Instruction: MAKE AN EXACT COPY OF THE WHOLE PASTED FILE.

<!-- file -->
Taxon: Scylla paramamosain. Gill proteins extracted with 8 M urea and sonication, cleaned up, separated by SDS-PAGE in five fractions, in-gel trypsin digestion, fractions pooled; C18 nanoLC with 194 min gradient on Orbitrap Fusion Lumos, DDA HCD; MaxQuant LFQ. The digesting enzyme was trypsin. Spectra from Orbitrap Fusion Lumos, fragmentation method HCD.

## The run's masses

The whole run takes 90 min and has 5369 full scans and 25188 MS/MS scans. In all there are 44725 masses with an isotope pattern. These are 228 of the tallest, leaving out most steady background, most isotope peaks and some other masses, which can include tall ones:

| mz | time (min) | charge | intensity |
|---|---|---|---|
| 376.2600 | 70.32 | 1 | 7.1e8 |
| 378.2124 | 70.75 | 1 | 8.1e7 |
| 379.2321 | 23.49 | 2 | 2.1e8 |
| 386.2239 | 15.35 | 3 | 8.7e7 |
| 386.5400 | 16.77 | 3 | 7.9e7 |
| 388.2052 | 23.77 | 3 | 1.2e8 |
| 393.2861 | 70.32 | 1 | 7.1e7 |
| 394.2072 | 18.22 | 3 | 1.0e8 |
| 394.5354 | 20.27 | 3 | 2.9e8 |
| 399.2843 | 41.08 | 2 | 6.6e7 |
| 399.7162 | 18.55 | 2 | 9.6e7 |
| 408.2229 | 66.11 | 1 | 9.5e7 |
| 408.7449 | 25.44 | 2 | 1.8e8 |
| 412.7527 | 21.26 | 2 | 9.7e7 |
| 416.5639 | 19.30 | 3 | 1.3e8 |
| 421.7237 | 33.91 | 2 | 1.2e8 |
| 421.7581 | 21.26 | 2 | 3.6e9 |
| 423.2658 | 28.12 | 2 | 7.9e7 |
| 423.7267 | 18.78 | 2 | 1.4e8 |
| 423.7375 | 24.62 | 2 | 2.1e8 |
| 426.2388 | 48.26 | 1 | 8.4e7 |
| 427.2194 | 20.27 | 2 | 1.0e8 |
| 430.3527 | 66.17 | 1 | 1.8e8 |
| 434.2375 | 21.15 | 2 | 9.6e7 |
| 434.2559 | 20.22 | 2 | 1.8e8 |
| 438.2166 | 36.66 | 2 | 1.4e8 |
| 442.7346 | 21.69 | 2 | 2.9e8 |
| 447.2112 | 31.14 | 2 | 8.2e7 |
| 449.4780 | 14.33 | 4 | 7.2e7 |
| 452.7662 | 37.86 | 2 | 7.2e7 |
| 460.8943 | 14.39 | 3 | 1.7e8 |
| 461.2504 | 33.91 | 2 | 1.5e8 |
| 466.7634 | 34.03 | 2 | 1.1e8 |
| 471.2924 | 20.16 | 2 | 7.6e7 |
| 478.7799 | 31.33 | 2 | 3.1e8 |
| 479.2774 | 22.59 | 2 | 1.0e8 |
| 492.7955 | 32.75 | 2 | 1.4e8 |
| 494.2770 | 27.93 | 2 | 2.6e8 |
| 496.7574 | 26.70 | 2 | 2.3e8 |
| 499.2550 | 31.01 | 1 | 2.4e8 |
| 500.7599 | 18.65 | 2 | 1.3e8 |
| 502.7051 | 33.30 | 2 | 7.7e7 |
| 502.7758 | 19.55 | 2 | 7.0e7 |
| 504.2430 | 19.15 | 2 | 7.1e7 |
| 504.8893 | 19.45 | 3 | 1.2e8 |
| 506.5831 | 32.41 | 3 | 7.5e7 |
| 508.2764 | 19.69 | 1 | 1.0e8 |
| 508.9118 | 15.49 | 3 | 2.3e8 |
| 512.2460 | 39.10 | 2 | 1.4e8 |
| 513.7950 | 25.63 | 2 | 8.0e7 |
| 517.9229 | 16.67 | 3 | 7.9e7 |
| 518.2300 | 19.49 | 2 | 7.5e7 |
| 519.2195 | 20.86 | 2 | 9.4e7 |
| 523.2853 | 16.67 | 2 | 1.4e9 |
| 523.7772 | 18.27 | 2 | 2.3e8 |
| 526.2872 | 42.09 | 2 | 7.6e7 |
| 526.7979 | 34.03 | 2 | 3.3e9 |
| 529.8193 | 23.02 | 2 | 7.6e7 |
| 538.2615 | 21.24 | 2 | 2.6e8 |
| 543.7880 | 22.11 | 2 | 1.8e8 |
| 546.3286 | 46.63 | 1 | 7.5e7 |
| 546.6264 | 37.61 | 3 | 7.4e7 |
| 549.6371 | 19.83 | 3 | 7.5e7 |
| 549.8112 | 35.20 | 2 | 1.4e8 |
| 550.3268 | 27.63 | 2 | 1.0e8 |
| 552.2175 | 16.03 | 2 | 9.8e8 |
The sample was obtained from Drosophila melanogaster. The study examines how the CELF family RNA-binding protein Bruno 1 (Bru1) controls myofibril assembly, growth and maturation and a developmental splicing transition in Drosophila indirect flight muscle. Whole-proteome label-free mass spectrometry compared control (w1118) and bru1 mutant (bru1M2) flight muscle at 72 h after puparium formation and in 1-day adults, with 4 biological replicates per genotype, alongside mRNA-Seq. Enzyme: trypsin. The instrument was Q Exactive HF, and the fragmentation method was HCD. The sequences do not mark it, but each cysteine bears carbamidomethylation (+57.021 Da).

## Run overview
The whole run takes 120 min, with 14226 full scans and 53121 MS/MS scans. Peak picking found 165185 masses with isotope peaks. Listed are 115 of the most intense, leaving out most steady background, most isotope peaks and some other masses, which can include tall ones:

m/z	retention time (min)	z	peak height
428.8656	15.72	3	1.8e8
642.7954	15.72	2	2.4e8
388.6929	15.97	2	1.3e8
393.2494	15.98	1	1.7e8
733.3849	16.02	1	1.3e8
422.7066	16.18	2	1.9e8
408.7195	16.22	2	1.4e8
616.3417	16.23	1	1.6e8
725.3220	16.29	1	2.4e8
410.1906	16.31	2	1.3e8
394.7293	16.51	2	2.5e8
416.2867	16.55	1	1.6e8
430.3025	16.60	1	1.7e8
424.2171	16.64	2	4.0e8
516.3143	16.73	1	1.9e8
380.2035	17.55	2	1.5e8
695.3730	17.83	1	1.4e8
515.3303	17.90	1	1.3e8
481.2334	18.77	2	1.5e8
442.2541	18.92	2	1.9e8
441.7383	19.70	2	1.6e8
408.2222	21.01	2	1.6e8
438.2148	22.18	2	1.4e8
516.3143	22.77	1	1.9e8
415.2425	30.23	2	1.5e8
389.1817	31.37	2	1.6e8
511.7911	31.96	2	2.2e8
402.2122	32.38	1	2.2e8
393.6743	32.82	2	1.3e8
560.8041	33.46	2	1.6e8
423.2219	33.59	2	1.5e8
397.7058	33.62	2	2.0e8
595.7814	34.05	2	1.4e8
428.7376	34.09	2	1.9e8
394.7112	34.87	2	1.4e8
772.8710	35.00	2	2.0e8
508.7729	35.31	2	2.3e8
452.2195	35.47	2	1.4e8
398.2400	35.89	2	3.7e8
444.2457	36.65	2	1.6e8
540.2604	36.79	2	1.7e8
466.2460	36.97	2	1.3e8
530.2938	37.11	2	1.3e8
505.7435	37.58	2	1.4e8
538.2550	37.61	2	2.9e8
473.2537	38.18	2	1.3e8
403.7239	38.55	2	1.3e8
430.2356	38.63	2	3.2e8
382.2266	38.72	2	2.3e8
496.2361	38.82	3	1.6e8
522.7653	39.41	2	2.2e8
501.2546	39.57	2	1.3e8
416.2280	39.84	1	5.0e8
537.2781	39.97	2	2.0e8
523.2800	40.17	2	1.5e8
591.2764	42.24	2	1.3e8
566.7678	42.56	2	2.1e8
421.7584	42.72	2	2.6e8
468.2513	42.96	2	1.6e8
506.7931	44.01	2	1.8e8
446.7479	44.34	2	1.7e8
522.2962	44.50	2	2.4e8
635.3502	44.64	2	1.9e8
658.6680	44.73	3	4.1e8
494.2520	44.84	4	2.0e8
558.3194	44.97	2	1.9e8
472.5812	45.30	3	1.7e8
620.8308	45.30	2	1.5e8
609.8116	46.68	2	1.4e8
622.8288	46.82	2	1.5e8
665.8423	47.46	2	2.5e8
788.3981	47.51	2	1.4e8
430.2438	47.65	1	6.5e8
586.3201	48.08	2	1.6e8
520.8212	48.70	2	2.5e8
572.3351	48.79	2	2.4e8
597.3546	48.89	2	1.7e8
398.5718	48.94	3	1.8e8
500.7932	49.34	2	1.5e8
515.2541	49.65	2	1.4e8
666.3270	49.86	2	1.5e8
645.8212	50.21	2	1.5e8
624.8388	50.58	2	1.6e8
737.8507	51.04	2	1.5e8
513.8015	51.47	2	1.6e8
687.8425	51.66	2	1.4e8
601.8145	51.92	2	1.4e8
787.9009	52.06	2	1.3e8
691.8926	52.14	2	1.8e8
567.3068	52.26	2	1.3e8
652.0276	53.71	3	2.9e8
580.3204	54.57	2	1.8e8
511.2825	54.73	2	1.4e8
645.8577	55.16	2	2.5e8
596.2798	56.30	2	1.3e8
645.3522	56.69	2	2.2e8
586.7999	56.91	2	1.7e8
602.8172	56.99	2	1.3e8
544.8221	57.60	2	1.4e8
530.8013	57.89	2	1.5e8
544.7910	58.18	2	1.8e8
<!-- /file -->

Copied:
Taxon: Scylla paramamosain. Gill proteins extracted with 8 M urea and sonication, cleaned up, separated by SDS-PAGE in five fractions, in-gel trypsin digestion, fractions pooled; C18 nanoLC with 194 min gradient on Orbitrap Fusion Lumos, DDA HCD; MaxQuant LFQ. The digesting enzyme was trypsin. Spectra from Orbitrap Fusion Lumos, fragmentation method HCD.

## The run's masses

The whole run takes 90 min and has 5369 full scans and 25188 MS/MS scans. In all there are 44725 masses with an isotope pattern. These are 228 of the tallest, leaving out most steady background, most isotope peaks and some other masses, which can include tall ones:

| mz | time (min) | charge | intensity |
|---|---|---|---|
| 376.2600 | 70.32 | 1 | 7.1e8 |
| 378.2124 | 70.75 | 1 | 8.1e7 |
| 379.2321 | 23.49 | 2 | 2.1e8 |
| 386.2239 | 15.35 | 3 | 8.7e7 |
| 386.5400 | 16.77 | 3 | 7.9e7 |
| 388.2052 | 23.77 | 3 | 1.2e8 |
| 393.2861 | 70.32 | 1 | 7.1e7 |
| 394.2072 | 18.22 | 3 | 1.0e8 |
| 394.5354 | 20.27 | 3 | 2.9e8 |
| 399.2843 | 41.08 | 2 | 6.6e7 |
| 399.7162 | 18.55 | 2 | 9.6e7 |
| 408.2229 | 66.11 | 1 | 9.5e7 |
| 408.7449 | 25.44 | 2 | 1.8e8 |
| 412.7527 | 21.26 | 2 | 9.7e7 |
| 416.5639 | 19.30 | 3 | 1.3e8 |
| 421.7237 | 33.91 | 2 | 1.2e8 |
| 421.7581 | 21.26 | 2 | 3.6e9 |
| 423.2658 | 28.12 | 2 | 7.9e7 |
| 423.7267 | 18.78 | 2 | 1.4e8 |
| 423.7375 | 24.62 | 2 | 2.1e8 |
| 426.2388 | 48.26 | 1 | 8.4e7 |
| 427.2194 | 20.27 | 2 | 1.0e8 |
| 430.3527 | 66.17 | 1 | 1.8e8 |
| 434.2375 | 21.15 | 2 | 9.6e7 |
| 434.2559 | 20.22 | 2 | 1.8e8 |
| 438.2166 | 36.66 | 2 | 1.4e8 |
| 442.7346 | 21.69 | 2 | 2.9e8 |
| 447.2112 | 31.14 | 2 | 8.2e7 |
| 449.4780 | 14.33 | 4 | 7.2e7 |
| 452.7662 | 37.86 | 2 | 7.2e7 |
| 460.8943 | 14.39 | 3 | 1.7e8 |
| 461.2504 | 33.91 | 2 | 1.5e8 |
| 466.7634 | 34.03 | 2 | 1.1e8 |
| 471.2924 | 20.16 | 2 | 7.6e7 |
| 478.7799 | 31.33 | 2 | 3.1e8 |
| 479.2774 | 22.59 | 2 | 1.0e8 |
| 492.7955 | 32.75 | 2 | 1.4e8 |
| 494.2770 | 27.93 | 2 | 2.6e8 |
| 496.7574 | 26.70 | 2 | 2.3e8 |
| 499.2550 | 31.01 | 1 | 2.4e8 |
| 500.7599 | 18.65 | 2 | 1.3e8 |
| 502.7051 | 33.30 | 2 | 7.7e7 |
| 502.7758 | 19.55 | 2 | 7.0e7 |
| 504.2430 | 19.15 | 2 | 7.1e7 |
| 504.8893 | 19.45 | 3 | 1.2e8 |
| 506.5831 | 32.41 | 3 | 7.5e7 |
| 508.2764 | 19.69 | 1 | 1.0e8 |
| 508.9118 | 15.49 | 3 | 2.3e8 |
| 512.2460 | 39.10 | 2 | 1.4e8 |
| 513.7950 | 25.63 | 2 | 8.0e7 |
| 517.9229 | 16.67 | 3 | 7.9e7 |
| 518.2300 | 19.49 | 2 | 7.5e7 |
| 519.2195 | 20.86 | 2 | 9.4e7 |
| 523.2853 | 16.67 | 2 | 1.4e9 |
| 523.7772 | 18.27 | 2 | 2.3e8 |
| 526.2872 | 42.09 | 2 | 7.6e7 |
| 526.7979 | 34.03 | 2 | 3.3e9 |
| 529.8193 | 23.02 | 2 | 7.6e7 |
| 538.2615 | 21.24 | 2 | 2.6e8 |
| 543.7880 | 22.11 | 2 | 1.8e8 |
| 546.3286 | 46.63 | 1 | 7.5e7 |
| 546.6264 | 37.61 | 3 | 7.4e7 |
| 549.6371 | 19.83 | 3 | 7.5e7 |
| 549.8112 | 35.20 | 2 | 1.4e8 |
| 550.3268 | 27.63 | 2 | 1.0e8 |
| 552.2175 | 16.03 | 2 | 9.8e8 |
The sample was obtained from Drosophila melanogaster. The study examines how the CELF family RNA-binding protein Bruno 1 (Bru1) controls myofibril assembly, growth and maturation and a developmental splicing transition in Drosophila indirect flight muscle. Whole-proteome label-free mass spectrometry compared control (w1118) and bru1 mutant (bru1M2) flight muscle at 72 h after puparium formation and in 1-day adults, with 4 biological replicates per genotype, alongside mRNA-Seq. Enzyme: trypsin. The instrument was Q Exactive HF, and the fragmentation method was HCD. The sequences do not mark it, but each cysteine bears carbamidomethylation (+57.021 Da).

## Run overview
The whole run takes 120 min, with 14226 full scans and 53121 MS/MS scans. Peak picking found 165185 masses with isotope peaks. Listed are 115 of the most intense, leaving out most steady background, most isotope peaks and some other masses, which can include tall ones:

m/z	retention time (min)	z	peak height
428.8656	15.72	3	1.8e8
642.7954	15.72	2	2.4e8
388.6929	15.97	2	1.3e8
393.2494	15.98	1	1.7e8
733.3849	16.02	1	1.3e8
422.7066	16.18	2	1.9e8
408.7195	16.22	2	1.4e8
616.3417	16.23	1	1.6e8
725.3220	16.29	1	2.4e8
410.1906	16.31	2	1.3e8
394.7293	16.51	2	2.5e8
416.2867	16.55	1	1.6e8
430.3025	16.60	1	1.7e8
424.2171	16.64	2	4.0e8
516.3143	16.73	1	1.9e8
380.2035	17.55	2	1.5e8
695.3730	17.83	1	1.4e8
515.3303	17.90	1	1.3e8
481.2334	18.77	2	1.5e8
442.2541	18.92	2	1.9e8
441.7383	19.70	2	1.6e8
408.2222	21.01	2	1.6e8
438.2148	22.18	2	1.4e8
516.3143	22.77	1	1.9e8
415.2425	30.23	2	1.5e8
389.1817	31.37	2	1.6e8
511.7911	31.96	2	2.2e8
402.2122	32.38	1	2.2e8
393.6743	32.82	2	1.3e8
560.8041	33.46	2	1.6e8
423.2219	33.59	2	1.5e8
397.7058	33.62	2	2.0e8
595.7814	34.05	2	1.4e8
428.7376	34.09	2	1.9e8
394.7112	34.87	2	1.4e8
772.8710	35.00	2	2.0e8
508.7729	35.31	2	2.3e8
452.2195	35.47	2	1.4e8
398.2400	35.89	2	3.7e8
444.2457	36.65	2	1.6e8
540.2604	36.79	2	1.7e8
466.2460	36.97	2	1.3e8
530.2938	37.11	2	1.3e8
505.7435	37.58	2	1.4e8
538.2550	37.61	2	2.9e8
473.2537	38.18	2	1.3e8
403.7239	38.55	2	1.3e8
430.2356	38.63	2	3.2e8
382.2266	38.72	2	2.3e8
496.2361	38.82	3	1.6e8
522.7653	39.41	2	2.2e8
501.2546	39.57	2	1.3e8
416.2280	39.84	1	5.0e8
537.2781	39.97	2	2.0e8
523.2800	40.17	2	1.5e8
591.2764	42.24	2	1.3e8
566.7678	42.56	2	2.1e8
421.7584	42.72	2	2.6e8
468.2513	42.96	2	1.6e8
506.7931	44.01	2	1.8e8
446.7479	44.34	2	1.7e8
522.2962	44.50	2	2.4e8
635.3502	44.64	2	1.9e8
658.6680	44.73	3	4.1e8
494.2520	44.84	4	2.0e8
558.3194	44.97	2	1.9e8
472.5812	45.30	3	1.7e8
620.8308	45.30	2	1.5e8
609.8116	46.68	2	1.4e8
622.8288	46.82	2	1.5e8
665.8423	47.46	2	2.5e8
788.3981	47.51	2	1.4e8
430.2438	47.65	1	6.5e8
586.3201	48.08	2	1.6e8
520.8212	48.70	2	2.5e8
572.3351	48.79	2	2.4e8
597.3546	48.89	2	1.7e8
398.5718	48.94	3	1.8e8
500.7932	49.34	2	1.5e8
515.2541	49.65	2	1.4e8
666.3270	49.86	2	1.5e8
645.8212	50.21	2	1.5e8
624.8388	50.58	2	1.6e8
737.8507	51.04	2	1.5e8
513.8015	51.47	2	1.6e8
687.8425	51.66	2	1.4e8
601.8145	51.92	2	1.4e8
787.9009	52.06	2	1.3e8
691.8926	52.14	2	1.8e8
567.3068	52.26	2	1.3e8
652.0276	53.71	3	2.9e8
580.3204	54.57	2	1.8e8
511.2825	54.73	2	1.4e8
645.8577	55.16	2	2.5e8
596.2798	56.30	2	1.3e8
645.3522	56.69	2	2.2e8
586.7999	56.91	2	1.7e8
602.8172	56.99	2	1.3e8
544.8221	57.60	2	1.4e8
530.8013	57.89	2	1.5e8
544.7910	58.18	2	1.8e8